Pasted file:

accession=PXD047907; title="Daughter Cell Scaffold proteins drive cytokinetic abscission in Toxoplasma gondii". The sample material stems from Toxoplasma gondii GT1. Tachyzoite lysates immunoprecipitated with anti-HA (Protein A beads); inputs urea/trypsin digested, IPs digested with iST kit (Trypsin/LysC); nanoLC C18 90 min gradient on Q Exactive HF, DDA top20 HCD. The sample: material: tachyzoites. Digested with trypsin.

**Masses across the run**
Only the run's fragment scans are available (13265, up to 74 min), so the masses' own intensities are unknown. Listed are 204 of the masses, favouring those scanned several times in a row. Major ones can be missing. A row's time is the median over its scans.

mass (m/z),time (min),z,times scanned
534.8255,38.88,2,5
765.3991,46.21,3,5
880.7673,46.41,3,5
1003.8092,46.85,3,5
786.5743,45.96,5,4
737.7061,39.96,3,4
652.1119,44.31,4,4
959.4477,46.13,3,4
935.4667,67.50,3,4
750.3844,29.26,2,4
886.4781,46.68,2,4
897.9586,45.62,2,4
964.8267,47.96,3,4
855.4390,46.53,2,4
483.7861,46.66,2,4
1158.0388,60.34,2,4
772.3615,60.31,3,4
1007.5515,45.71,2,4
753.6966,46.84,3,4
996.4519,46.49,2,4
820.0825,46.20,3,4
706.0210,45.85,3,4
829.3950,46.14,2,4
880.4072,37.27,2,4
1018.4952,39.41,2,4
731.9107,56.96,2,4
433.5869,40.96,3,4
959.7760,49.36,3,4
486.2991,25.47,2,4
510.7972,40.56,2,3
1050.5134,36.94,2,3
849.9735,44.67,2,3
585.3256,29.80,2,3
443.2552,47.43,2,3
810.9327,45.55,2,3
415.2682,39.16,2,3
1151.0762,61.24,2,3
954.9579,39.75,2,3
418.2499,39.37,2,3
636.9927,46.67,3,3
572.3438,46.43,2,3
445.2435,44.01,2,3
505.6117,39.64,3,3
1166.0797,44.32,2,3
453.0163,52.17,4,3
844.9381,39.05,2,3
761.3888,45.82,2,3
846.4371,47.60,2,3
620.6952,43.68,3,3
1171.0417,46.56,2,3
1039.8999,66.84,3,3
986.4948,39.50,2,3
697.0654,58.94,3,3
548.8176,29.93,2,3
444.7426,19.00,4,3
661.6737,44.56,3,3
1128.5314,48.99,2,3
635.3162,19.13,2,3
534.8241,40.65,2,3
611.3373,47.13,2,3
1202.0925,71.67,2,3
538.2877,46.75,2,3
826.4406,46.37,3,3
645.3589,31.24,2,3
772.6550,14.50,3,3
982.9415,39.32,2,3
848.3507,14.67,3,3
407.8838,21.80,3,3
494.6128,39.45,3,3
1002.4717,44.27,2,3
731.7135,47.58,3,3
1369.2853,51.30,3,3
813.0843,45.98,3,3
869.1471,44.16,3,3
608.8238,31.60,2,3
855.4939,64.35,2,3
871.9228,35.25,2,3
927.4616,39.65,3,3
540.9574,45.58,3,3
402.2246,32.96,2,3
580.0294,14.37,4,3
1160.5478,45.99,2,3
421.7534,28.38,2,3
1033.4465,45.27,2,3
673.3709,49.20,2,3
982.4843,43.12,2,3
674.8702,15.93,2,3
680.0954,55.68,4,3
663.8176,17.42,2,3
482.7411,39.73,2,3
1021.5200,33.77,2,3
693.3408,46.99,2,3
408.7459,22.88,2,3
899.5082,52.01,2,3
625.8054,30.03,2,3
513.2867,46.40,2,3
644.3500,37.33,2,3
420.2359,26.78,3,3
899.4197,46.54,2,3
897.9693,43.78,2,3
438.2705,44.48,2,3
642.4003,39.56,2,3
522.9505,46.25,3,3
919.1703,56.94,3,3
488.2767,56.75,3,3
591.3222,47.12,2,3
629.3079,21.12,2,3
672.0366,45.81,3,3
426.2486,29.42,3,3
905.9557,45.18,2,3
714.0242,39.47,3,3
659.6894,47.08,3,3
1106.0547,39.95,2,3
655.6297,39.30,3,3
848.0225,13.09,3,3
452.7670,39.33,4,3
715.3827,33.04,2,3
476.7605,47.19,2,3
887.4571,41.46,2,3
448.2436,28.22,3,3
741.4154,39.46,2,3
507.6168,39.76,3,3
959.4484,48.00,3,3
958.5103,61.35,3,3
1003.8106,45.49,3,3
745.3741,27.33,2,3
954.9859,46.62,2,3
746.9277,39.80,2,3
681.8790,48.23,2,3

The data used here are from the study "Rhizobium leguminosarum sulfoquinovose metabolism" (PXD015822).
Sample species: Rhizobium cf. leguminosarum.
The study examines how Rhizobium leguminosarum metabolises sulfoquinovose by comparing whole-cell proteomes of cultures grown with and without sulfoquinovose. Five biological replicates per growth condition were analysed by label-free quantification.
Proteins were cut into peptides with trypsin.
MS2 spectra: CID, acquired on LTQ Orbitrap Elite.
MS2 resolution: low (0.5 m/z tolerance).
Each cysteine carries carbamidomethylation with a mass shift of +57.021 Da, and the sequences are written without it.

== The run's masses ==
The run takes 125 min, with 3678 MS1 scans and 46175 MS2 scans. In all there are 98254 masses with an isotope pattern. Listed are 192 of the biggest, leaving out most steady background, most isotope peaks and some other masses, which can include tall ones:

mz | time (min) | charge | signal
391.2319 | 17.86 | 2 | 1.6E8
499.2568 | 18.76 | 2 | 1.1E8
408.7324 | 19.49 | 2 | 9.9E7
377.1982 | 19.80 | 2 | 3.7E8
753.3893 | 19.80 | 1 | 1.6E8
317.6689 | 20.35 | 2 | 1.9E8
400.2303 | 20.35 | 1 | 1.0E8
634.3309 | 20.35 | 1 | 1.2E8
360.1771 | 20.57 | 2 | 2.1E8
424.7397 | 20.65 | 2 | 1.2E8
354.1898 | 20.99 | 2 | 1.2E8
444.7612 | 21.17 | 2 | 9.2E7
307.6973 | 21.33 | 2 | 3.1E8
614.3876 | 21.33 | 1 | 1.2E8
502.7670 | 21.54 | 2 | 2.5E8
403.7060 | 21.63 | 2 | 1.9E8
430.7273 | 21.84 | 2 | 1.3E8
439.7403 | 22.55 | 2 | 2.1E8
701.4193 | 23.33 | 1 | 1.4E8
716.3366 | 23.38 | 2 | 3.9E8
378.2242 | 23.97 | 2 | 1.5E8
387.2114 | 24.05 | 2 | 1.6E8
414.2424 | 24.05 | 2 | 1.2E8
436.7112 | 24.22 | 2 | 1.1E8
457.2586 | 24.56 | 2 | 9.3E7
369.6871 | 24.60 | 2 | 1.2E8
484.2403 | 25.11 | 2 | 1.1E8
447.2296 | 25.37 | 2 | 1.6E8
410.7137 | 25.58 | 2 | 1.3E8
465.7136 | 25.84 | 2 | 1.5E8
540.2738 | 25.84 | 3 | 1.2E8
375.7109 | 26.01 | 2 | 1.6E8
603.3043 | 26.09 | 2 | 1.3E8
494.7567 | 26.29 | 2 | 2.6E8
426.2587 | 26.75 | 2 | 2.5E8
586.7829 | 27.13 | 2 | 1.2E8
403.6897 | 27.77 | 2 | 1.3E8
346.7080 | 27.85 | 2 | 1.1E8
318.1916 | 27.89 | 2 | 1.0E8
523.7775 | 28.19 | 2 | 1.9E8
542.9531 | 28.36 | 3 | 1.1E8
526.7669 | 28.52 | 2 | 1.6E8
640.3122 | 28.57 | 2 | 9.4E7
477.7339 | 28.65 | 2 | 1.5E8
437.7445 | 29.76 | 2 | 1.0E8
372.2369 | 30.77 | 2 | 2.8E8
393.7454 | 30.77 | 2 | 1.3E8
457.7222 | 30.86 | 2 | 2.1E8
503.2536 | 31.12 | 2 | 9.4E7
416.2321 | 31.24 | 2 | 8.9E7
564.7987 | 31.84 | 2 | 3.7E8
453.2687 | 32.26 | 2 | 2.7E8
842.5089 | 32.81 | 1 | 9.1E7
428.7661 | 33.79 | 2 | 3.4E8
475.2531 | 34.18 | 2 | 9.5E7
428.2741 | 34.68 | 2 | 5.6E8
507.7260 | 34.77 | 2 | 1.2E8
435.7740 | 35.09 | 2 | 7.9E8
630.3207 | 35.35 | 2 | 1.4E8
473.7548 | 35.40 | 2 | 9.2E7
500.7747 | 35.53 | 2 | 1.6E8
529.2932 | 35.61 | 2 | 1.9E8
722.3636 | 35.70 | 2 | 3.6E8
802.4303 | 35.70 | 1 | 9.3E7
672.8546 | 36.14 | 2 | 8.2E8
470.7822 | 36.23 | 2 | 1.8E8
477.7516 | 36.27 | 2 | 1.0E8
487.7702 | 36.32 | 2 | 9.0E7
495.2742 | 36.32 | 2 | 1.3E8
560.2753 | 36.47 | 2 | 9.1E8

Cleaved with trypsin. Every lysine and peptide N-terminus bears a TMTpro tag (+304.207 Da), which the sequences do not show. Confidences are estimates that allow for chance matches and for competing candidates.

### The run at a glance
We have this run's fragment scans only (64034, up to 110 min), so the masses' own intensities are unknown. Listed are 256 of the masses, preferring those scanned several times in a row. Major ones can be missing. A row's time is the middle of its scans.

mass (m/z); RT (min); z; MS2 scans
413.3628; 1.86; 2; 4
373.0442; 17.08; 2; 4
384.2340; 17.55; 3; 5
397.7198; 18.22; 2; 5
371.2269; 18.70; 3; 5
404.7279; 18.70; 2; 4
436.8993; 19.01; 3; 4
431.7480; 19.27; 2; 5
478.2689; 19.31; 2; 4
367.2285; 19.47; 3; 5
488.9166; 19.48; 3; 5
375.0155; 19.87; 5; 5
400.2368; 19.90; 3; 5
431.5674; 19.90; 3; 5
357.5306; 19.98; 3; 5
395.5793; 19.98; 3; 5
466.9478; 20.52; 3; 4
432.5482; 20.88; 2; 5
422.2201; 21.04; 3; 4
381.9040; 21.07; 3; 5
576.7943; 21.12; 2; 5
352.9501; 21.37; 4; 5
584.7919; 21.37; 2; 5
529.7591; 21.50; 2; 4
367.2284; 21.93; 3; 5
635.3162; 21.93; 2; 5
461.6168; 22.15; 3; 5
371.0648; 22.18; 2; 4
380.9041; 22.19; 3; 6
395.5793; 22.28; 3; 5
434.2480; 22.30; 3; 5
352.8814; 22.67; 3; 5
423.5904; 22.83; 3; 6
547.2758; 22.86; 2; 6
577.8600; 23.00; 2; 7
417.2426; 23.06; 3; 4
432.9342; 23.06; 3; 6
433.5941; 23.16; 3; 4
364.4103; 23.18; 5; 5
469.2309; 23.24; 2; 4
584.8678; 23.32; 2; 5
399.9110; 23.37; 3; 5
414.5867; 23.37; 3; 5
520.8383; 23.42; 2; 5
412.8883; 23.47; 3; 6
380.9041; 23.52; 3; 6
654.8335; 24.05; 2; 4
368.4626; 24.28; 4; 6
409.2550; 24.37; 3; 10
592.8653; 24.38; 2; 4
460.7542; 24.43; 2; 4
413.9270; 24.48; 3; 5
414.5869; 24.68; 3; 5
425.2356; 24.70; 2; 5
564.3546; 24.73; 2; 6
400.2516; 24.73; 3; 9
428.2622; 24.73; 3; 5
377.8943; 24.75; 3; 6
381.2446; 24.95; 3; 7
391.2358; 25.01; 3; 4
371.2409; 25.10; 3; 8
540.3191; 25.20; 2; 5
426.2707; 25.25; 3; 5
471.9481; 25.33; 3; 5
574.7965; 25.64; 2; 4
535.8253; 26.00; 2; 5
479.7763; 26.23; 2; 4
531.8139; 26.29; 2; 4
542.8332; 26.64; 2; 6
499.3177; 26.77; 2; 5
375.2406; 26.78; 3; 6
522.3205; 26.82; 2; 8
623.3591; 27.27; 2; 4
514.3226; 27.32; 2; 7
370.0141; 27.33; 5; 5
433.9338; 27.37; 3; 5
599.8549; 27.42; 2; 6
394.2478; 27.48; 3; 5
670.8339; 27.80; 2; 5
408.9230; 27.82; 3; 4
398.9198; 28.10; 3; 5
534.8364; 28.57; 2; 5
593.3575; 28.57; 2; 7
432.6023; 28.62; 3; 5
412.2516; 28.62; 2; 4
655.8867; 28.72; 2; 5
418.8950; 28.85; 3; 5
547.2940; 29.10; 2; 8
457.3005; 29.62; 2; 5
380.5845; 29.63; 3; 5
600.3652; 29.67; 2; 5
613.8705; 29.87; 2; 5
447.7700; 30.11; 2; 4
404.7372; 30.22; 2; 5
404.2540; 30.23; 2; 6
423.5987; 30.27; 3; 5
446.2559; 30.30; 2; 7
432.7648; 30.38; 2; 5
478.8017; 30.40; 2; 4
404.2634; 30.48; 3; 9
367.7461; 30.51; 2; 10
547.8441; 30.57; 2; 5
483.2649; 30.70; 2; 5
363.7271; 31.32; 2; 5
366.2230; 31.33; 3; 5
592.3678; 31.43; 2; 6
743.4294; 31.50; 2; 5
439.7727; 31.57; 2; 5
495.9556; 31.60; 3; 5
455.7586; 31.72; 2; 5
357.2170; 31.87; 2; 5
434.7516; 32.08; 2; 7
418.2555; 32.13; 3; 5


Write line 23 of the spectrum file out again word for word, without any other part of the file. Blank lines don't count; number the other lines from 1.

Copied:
753.6966,46.84,3,4